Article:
Lewy Body Dementia (LBD) Awareness Month is to raise awareness about the most misdiagnosed dementia. According to the National Institute on Aging (NIA), Lewy body dementia (LBD) is the second most common dementia after Alzheimer’s disease (AD). The theme of this year’s LBD Dementia month is “Love is Greater than Lewy.” This is to say that people with LBD will always have someone to lean on whether it is a loving spouse or other family member, a friend, a doctor, nurse or a Lewy Buddy.
Mismatched Socks for Misdiagnosis Awareness
According to the Lewy Body Dementia Association, there are 1.4 million Americans afflicted with Lewy body dementia. However, LBD is the most misdiagnosed form of dementia and to raise awareness of this people are wearing mismatched socks.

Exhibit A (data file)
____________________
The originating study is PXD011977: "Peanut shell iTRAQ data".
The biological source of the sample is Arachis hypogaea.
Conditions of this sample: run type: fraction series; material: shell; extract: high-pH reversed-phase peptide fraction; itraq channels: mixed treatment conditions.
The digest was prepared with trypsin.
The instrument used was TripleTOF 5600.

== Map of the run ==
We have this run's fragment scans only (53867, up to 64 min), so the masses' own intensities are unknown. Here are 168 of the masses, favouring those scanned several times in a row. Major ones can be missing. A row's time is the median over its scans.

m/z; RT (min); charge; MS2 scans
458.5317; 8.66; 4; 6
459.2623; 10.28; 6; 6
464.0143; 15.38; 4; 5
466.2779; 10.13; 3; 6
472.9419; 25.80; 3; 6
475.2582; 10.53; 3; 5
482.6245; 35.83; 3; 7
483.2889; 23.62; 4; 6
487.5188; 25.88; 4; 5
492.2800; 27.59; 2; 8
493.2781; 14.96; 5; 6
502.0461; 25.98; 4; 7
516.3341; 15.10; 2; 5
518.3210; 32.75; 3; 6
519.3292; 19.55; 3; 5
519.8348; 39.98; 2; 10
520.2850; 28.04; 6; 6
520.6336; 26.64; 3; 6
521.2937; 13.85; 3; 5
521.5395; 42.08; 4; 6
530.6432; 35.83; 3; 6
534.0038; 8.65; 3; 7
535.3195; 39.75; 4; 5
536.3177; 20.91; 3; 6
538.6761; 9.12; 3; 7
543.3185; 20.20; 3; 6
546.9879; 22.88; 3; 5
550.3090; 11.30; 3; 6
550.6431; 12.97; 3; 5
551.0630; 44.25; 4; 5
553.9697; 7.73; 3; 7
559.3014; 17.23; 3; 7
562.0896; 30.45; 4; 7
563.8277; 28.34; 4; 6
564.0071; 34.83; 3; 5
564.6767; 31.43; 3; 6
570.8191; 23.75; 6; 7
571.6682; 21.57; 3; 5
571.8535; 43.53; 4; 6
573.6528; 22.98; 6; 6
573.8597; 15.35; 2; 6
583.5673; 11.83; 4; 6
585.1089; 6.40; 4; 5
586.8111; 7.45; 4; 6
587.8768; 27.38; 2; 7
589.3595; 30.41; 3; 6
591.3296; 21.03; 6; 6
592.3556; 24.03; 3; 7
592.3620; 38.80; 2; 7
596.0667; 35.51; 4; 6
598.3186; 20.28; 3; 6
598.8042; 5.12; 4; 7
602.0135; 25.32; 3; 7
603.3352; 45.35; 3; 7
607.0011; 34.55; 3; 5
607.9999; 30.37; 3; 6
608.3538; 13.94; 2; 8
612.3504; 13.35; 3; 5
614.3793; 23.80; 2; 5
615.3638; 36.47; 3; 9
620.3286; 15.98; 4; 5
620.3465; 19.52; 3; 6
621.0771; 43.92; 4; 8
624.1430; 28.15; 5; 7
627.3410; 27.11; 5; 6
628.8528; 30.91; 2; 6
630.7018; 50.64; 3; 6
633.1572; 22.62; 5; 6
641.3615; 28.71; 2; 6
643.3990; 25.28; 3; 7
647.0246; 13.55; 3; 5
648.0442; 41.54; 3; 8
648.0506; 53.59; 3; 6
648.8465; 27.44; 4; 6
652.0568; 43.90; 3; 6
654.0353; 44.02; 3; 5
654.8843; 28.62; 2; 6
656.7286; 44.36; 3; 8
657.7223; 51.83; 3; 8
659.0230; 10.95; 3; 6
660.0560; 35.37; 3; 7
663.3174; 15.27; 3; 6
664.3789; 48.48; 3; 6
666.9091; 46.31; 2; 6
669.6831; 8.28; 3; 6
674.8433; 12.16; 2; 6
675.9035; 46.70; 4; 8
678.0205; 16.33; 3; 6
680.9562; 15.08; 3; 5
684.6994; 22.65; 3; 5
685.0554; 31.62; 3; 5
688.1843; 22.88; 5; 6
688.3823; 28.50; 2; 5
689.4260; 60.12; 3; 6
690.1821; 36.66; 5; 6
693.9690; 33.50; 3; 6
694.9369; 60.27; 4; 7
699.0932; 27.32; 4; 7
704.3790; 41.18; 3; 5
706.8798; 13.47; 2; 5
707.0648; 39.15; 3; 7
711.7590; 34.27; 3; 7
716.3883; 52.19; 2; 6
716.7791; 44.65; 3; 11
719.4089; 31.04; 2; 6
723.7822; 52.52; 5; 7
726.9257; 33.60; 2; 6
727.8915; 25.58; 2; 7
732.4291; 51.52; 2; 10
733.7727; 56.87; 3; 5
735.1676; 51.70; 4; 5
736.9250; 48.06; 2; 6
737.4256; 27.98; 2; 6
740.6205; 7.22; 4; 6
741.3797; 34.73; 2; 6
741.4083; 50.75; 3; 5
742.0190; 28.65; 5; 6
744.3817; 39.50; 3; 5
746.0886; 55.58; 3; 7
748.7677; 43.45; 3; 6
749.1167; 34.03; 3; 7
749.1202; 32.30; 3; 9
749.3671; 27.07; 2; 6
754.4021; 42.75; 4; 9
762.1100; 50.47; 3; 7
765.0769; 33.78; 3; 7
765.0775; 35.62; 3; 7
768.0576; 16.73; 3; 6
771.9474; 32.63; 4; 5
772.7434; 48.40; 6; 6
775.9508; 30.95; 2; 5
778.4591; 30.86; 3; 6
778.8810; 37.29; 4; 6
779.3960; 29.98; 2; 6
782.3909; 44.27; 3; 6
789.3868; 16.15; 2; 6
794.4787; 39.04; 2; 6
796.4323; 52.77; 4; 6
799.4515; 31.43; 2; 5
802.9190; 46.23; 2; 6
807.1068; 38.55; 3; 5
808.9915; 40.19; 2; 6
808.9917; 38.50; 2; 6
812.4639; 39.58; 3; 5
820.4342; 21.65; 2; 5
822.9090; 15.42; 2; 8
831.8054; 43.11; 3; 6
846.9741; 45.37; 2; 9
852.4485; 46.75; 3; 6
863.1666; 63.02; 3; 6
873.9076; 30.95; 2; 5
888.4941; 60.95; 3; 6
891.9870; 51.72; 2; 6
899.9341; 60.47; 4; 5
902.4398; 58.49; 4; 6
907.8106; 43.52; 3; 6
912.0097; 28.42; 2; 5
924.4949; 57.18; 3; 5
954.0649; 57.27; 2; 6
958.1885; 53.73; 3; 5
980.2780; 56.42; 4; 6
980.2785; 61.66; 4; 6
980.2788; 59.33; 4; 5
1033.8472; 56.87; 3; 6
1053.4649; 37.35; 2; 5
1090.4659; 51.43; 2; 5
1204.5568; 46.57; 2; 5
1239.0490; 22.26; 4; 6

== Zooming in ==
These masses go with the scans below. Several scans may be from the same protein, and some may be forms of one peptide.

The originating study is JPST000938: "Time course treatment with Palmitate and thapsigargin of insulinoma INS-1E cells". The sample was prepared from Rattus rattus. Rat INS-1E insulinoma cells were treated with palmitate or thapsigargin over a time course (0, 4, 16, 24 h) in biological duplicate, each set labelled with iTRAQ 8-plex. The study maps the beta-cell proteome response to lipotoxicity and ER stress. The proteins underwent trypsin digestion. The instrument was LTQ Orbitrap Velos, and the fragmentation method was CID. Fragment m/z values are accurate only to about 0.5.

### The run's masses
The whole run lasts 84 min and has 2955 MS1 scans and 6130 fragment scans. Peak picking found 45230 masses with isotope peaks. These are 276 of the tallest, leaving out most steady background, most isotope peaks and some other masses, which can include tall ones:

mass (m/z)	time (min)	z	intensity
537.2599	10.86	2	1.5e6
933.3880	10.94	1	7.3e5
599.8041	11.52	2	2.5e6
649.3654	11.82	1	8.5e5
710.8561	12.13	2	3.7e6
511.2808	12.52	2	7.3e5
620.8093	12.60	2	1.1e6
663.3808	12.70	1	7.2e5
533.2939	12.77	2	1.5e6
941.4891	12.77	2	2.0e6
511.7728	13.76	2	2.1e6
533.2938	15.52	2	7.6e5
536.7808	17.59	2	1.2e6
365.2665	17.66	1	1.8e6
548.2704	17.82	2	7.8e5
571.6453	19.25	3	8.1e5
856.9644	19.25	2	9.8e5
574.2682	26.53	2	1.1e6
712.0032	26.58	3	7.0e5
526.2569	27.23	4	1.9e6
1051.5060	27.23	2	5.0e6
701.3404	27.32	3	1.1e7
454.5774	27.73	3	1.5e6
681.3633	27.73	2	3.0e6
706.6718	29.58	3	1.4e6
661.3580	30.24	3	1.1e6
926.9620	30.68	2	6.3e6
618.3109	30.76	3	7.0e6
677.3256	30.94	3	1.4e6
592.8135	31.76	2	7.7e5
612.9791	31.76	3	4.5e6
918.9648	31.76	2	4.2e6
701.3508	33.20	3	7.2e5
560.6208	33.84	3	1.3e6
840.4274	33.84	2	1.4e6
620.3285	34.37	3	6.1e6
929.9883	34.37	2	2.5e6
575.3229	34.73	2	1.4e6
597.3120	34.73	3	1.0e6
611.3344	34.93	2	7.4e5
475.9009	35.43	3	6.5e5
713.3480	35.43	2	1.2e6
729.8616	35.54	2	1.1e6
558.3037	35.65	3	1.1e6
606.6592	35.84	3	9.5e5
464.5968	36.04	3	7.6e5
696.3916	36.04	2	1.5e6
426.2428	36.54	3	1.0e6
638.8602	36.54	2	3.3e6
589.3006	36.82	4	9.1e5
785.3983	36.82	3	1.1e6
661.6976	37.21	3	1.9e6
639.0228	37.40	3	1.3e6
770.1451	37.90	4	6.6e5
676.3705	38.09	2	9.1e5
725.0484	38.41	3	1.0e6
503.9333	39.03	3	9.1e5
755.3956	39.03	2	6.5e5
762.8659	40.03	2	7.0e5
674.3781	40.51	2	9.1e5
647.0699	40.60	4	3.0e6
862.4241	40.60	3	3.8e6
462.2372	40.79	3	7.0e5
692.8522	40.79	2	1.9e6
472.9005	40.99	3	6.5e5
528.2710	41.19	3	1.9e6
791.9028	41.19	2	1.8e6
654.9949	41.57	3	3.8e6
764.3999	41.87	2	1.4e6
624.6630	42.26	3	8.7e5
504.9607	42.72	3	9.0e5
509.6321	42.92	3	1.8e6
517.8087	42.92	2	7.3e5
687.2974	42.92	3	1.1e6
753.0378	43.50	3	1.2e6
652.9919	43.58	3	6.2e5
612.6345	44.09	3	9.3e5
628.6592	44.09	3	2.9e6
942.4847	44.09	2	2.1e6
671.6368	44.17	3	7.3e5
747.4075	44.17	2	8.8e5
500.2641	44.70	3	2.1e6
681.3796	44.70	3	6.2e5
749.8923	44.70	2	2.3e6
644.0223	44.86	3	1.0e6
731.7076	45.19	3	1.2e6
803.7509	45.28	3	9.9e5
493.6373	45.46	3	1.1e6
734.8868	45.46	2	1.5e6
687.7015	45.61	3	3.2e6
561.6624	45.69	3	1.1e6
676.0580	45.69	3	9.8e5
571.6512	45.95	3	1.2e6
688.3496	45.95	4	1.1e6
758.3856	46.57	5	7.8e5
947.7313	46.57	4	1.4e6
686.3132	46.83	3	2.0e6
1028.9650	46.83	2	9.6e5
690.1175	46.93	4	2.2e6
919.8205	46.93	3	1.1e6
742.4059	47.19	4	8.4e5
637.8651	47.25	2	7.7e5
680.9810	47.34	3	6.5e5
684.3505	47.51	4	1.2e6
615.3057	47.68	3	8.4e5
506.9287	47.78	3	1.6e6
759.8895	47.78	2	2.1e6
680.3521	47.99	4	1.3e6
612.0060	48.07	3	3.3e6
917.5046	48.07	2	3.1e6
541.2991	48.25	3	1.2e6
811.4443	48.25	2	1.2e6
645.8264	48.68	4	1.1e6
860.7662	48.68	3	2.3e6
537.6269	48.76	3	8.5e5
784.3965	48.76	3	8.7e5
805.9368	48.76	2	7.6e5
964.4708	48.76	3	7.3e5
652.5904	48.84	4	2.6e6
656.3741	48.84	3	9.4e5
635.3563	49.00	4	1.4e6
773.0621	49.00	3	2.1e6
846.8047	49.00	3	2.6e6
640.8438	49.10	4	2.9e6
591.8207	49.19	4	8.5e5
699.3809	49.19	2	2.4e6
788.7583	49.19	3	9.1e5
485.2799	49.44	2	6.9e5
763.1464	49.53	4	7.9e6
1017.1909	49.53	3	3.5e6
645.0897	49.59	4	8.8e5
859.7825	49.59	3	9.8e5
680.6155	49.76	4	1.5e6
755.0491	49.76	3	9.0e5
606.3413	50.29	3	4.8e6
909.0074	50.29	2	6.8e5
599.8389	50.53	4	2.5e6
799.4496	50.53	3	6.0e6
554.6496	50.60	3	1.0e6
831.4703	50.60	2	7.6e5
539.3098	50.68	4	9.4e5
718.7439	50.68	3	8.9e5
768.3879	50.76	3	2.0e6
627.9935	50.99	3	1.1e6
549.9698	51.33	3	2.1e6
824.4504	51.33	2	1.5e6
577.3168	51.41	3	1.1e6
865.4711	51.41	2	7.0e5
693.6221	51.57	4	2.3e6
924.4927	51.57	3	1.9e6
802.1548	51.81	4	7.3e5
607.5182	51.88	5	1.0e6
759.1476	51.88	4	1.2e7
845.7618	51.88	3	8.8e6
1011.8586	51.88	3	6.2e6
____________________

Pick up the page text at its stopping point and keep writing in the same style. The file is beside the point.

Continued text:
Lewy Body Dementia Takes its Name from Dr. Friederich Lewy
Lewy Body takes its name from Dr. Friederich Lewy who was a prominent Jewish American neurologist born in Berlin, Germany. In 1933 he had to flee from the Nazis. Dr. Lewy discovered in 1912 the Lewy bodies that are found in the brains of people suffering from Lewy body dementia and Parkinson’s disease.
In Lewy body dementia, Lewy bodies are clumps of alpha-synuclein protein that develop inside neurons (nerve cells). These Lewy bodies begin to form in the parts of the brain that deal with memory function and movement. This process damages the neurons and they stop functioning and die. This leads to memory loss, dementia and movement, mood and behavior disorders. LBD usually begins around age 50 or older and it tends to affect men slightly more than it affects women.
Risks for Lewy Body Dementia
- Genetic Risks
- Parkinson’s disease
LBD is an Incurable Progressive Disease
LBD is a progressive incurable disease. In the early stages people can still function, but as the disease progresses people eventually lose the ability to function. In the late advanced stages they may be totally dependent on others for care.
LBD is the Most Misdiagnosed Dementia